How to Stop Condensation in Your Bathroom

Water stained bathroom (1)

As we head into winter months and cooler air causes greater condensation in bathrooms, knowing how to prevent it before mould or damp problems arise is incredibly important. In today’s blog we explain how you can stop condensation forming in your bathroom.

Condensation is caused by hot and damp air touching cold surfaces like mirrors, walls or windows. It’s most common in bathrooms or kitchens where the temperature varies most compared to other rooms.  

What causes condensation in bathrooms?

As condensation is caused by hot and damp air, there are many reasons why you would see extreme condensation in bathrooms:

  • Having a hot shower
  • Relaxing in a hot, steamy bath
  • Washing your hands or face with hot water
  • Drying towels or bathmats on a heated towel rail
  • Not mopping up after a shower or bath

Not all condensation is bad, and it’s very normal to have condensation in your home, especially on your windows during the winter. However, it’s just as important to reduce it as much as you can to prevent damp and mould problems arising.

Mould in bathroom corner

How to stop condensation in your bathroom

The two biggest contributing factors to reducing condensation in your bathroom are increasing airflow and keeping the room warm. By allowing the damp, humid air out and stopping the surfaces becoming cold, you can reduce the amount of condensation created in your bathroom.

While you will never stop condensation forming completely, you can greatly reduce the impact it has.

1. Open a window while you shower

By using natural ventilation, you can quickly reduce the build-up of condensation during a shower. Even if you have the blinds or curtains shut, the instant ventilation relief will make it much easier to control airflow by removing the humid air.

When outside temperatures are very cold you may not want to have the window open. You can shut it as soon as you’ve finished showering to keep you warm while you dry yourself. But just having the window open while you’re in the shower can make a huge difference.

2.  Wipe down wet surfaces after use

Once you’ve finished showering, use a squeegee to pull all the sitting water from the shower screen or walls down the drain. As this removes a lot of hot, excess water, the amount of it that can evaporate into the air is reduced.

3. Turn the shower cold once you’re finished

This may seem like a rather bizarre thing to do, but the change in room temperature by turning your shower cold, even for a few seconds, can lower the air temperature and therefore reduce the risk of condensation.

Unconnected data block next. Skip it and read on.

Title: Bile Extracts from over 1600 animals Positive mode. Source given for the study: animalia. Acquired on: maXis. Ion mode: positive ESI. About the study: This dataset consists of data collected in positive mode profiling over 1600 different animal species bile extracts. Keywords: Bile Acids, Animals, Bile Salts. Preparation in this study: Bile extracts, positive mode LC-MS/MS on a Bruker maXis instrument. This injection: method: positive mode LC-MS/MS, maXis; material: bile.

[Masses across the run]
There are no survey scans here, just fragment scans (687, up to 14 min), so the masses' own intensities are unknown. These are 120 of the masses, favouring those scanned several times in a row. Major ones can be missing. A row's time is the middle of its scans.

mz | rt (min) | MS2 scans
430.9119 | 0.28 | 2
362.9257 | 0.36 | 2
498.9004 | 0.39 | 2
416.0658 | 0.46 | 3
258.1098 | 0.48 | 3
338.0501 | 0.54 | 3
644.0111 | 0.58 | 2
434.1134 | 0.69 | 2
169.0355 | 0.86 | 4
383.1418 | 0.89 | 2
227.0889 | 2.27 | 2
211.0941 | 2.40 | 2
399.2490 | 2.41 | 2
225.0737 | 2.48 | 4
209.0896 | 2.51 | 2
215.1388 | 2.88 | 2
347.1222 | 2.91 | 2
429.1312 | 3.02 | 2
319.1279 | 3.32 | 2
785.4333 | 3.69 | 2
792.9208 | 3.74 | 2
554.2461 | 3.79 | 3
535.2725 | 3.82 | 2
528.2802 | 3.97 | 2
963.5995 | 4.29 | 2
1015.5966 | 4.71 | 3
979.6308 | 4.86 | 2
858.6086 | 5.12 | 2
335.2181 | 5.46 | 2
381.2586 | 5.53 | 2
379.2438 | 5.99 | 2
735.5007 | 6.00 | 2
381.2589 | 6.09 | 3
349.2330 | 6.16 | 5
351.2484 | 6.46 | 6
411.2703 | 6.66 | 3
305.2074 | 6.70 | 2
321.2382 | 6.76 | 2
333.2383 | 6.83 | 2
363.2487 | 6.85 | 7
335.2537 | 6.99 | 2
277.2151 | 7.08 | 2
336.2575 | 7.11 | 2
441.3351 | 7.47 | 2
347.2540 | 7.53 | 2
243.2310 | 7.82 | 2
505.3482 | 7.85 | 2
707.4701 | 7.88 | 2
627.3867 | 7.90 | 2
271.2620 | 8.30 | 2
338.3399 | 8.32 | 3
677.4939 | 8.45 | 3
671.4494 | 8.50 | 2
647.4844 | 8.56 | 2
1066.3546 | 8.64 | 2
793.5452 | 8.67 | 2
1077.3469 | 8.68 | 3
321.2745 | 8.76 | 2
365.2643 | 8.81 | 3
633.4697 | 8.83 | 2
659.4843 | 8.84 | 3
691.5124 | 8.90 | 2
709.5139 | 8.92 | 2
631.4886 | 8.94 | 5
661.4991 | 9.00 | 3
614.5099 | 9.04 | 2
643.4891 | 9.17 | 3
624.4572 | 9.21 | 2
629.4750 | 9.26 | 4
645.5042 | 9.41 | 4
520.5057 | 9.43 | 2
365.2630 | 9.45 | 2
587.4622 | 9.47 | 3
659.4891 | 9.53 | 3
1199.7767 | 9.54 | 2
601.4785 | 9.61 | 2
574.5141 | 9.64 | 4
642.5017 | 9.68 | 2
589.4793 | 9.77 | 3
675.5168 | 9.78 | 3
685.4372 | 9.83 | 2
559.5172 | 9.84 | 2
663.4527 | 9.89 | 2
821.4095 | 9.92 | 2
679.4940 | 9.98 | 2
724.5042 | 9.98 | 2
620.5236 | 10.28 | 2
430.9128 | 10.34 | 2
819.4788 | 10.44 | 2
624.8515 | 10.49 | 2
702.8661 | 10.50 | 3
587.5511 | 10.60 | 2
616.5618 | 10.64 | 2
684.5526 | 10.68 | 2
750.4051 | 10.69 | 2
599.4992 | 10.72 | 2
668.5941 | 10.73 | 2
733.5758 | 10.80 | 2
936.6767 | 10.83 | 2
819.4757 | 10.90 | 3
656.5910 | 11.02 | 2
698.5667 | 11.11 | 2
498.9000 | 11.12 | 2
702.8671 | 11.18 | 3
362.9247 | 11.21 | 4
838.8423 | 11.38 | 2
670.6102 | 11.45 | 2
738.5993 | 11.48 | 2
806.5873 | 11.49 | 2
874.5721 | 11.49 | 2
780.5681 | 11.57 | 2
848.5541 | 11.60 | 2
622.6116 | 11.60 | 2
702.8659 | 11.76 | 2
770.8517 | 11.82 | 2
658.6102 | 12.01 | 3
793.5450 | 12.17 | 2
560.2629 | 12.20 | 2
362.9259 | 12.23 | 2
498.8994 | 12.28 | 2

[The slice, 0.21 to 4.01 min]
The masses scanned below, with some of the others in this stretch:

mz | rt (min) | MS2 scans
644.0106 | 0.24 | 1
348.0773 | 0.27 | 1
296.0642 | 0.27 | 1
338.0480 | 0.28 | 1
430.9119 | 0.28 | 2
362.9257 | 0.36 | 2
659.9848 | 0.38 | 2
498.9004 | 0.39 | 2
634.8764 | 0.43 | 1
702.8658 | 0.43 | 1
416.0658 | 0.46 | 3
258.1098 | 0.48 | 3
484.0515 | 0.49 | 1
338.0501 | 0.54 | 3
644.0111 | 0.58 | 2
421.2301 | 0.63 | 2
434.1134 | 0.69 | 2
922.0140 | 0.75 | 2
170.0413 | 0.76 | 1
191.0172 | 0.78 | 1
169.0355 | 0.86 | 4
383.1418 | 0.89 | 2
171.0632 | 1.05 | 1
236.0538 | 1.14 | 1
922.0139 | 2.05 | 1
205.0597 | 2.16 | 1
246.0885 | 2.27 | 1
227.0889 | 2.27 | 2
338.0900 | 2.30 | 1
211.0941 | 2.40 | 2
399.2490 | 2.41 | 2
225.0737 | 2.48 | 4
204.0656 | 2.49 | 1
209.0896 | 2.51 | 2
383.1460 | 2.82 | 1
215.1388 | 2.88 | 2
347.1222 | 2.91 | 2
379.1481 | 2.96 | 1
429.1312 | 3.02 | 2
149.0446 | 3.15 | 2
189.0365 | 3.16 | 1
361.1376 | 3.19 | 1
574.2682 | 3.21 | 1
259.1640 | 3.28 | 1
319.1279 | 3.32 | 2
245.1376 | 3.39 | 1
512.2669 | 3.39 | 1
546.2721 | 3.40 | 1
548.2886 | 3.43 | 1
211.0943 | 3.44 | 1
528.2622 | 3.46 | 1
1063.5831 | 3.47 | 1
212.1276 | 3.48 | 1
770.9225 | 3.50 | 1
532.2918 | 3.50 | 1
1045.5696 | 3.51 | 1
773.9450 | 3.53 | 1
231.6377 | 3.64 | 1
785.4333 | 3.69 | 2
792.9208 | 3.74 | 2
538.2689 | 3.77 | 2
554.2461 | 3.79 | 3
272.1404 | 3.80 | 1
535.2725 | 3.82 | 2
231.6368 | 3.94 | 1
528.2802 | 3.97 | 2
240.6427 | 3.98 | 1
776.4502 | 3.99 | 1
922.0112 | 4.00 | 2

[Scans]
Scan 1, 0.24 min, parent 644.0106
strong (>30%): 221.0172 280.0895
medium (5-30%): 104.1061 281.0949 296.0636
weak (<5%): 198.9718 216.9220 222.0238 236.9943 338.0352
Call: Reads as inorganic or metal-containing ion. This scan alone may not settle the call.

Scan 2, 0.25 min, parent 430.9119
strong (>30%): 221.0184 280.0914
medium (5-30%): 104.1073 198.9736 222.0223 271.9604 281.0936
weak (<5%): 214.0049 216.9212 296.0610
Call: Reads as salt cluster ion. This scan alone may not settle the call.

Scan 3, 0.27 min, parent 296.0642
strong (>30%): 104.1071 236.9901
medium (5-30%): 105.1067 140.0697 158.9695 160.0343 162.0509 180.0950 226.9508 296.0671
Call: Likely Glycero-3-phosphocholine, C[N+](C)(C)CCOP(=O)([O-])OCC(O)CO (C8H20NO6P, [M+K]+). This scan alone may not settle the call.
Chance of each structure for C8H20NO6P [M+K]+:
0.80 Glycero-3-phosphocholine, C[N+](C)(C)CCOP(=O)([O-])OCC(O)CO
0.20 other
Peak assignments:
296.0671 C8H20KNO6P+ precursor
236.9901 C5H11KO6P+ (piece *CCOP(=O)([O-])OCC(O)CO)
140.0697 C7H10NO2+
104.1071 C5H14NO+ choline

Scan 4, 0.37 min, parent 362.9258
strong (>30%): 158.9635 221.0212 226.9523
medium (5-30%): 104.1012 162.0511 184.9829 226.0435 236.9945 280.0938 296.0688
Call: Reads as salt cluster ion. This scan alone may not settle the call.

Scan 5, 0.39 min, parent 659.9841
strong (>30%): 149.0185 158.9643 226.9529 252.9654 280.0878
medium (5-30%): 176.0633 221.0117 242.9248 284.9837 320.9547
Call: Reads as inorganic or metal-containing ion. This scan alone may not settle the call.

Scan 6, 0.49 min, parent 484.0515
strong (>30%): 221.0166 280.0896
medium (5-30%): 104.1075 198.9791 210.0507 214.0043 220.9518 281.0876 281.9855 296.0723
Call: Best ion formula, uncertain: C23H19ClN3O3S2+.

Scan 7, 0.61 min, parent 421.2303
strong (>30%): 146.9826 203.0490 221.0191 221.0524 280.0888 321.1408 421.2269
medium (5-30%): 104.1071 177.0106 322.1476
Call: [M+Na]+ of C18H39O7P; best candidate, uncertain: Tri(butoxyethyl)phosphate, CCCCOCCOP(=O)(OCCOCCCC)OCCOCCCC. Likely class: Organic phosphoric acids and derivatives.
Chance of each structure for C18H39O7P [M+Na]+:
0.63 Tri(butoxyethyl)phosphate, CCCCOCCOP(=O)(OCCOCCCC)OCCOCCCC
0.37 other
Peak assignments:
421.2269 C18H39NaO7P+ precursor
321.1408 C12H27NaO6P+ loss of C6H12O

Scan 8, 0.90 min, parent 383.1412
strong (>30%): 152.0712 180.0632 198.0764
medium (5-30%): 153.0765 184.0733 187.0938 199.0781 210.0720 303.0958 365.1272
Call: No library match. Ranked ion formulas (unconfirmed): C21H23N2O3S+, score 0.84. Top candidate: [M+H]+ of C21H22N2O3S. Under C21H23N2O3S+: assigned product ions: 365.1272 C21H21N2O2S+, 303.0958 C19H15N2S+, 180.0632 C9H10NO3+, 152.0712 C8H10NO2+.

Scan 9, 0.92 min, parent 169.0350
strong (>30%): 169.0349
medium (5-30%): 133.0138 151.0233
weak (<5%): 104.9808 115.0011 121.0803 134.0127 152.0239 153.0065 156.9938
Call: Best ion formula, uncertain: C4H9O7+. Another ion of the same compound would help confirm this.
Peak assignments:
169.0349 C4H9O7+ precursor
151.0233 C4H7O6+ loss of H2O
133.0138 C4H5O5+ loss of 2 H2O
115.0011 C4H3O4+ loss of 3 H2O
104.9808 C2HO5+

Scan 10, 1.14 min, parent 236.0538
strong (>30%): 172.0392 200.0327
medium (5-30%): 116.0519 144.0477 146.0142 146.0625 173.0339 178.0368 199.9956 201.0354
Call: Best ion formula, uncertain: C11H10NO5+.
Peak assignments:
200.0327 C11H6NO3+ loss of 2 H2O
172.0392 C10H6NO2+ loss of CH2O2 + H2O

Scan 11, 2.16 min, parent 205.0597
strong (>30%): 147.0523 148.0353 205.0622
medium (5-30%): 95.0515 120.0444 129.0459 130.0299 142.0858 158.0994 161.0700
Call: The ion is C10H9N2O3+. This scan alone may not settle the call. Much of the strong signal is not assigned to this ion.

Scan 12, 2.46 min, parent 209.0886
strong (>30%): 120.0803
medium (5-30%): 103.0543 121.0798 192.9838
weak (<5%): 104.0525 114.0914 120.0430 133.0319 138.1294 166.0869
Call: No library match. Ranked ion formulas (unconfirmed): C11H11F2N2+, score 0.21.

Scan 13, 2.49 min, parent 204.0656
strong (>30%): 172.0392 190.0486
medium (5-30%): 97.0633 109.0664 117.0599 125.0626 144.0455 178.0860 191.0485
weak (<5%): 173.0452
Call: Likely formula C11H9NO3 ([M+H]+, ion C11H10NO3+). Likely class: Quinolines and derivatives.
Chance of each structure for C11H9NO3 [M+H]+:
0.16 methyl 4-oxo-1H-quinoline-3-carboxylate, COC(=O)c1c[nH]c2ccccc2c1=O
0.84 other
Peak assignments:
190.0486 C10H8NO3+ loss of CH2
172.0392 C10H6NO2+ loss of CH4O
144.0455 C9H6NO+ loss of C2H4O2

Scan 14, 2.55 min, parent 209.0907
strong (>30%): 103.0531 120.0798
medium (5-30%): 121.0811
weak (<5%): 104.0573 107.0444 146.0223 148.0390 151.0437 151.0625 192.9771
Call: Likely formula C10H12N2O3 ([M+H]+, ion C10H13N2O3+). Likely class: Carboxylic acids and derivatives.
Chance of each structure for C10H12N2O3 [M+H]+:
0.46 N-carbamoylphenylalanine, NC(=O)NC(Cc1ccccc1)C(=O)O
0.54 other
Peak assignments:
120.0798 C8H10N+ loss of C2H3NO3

If you don’t want to waste excess water, you can collect it in a large tub or jar, and use it to water plants, the garden or even to wash your windows!

4. Use a mould-prevention paint

In this modern day and age, we’re blessed with inventions such as anti-mould paint, which often needs reapplying every six years or so. It’s a great way to prevent mould build-up as a preventative solution.

Ronseal seems to be the highest-rated product by users, although it does only come in white.

5. Decorate with dehumidifying plants

Plants are great natural absorbers of humidity, and certain plants thrive in humid conditions. By choosing plants that naturally absorb excess moisture in the air, you can reduce the amount you water and prevent condensation. Species like spider plants, Boston ferns and golden pothos are easy to grow and are perfect for bathrooms.

Bathroom with damp

How to prevent condensation in a bathroom with no windows

It’s one thing managing condensation in a room with windows and sunlight for plants, but in the absence of windows, such as in en-suites bathrooms or high-rise apartment blocks, your options can be limited.

1. Install a powerful extraction fan

There are minimum ventilation requirements in Approved Document F of the UK Building Regulations which stipulate that properties must have certain ventilation requirements, including noise and airflow.

By installing a powerful ventilation fan in a bathroom without windows, you can easily prevent condensation build up. If you are renovating a bathroom, making sure that your ventilation is correctly expelled is important, and when buying a flat, always ask about bathroom ventilation in the absence of windows.

2. Have a gap in the door frame

This may sound a bit counterproductive but leaving a small gap of no more than an inch can allow for some airflow, especially if the adjoining room has natural ventilation. While this isn’t a hugely effective fix, the small amount of airflow can prevent your bathroom from becoming a hot box of steam and condensation.

3. Heat your bathroom

Heating your bathroom is a huge step towards reducing condensation. If your bathroom is at a constant temperature, you can reduce the number of cold surfaces for hot air to touch and form condensation.

 By adding a towel rail or introducing underfloor heating, you can quickly heat your bathroom to a consistent temperature all year round, which will prevent condensation, especially in the cooler months.

Are you looking for a well-ventilated bathroom installation?

Speak to the experts at KNB. We’ll install a bathroom that ventilates properly so you don’t have to worry about mould or excess condensation. Choose a design from our brochure that works for you or get in touch.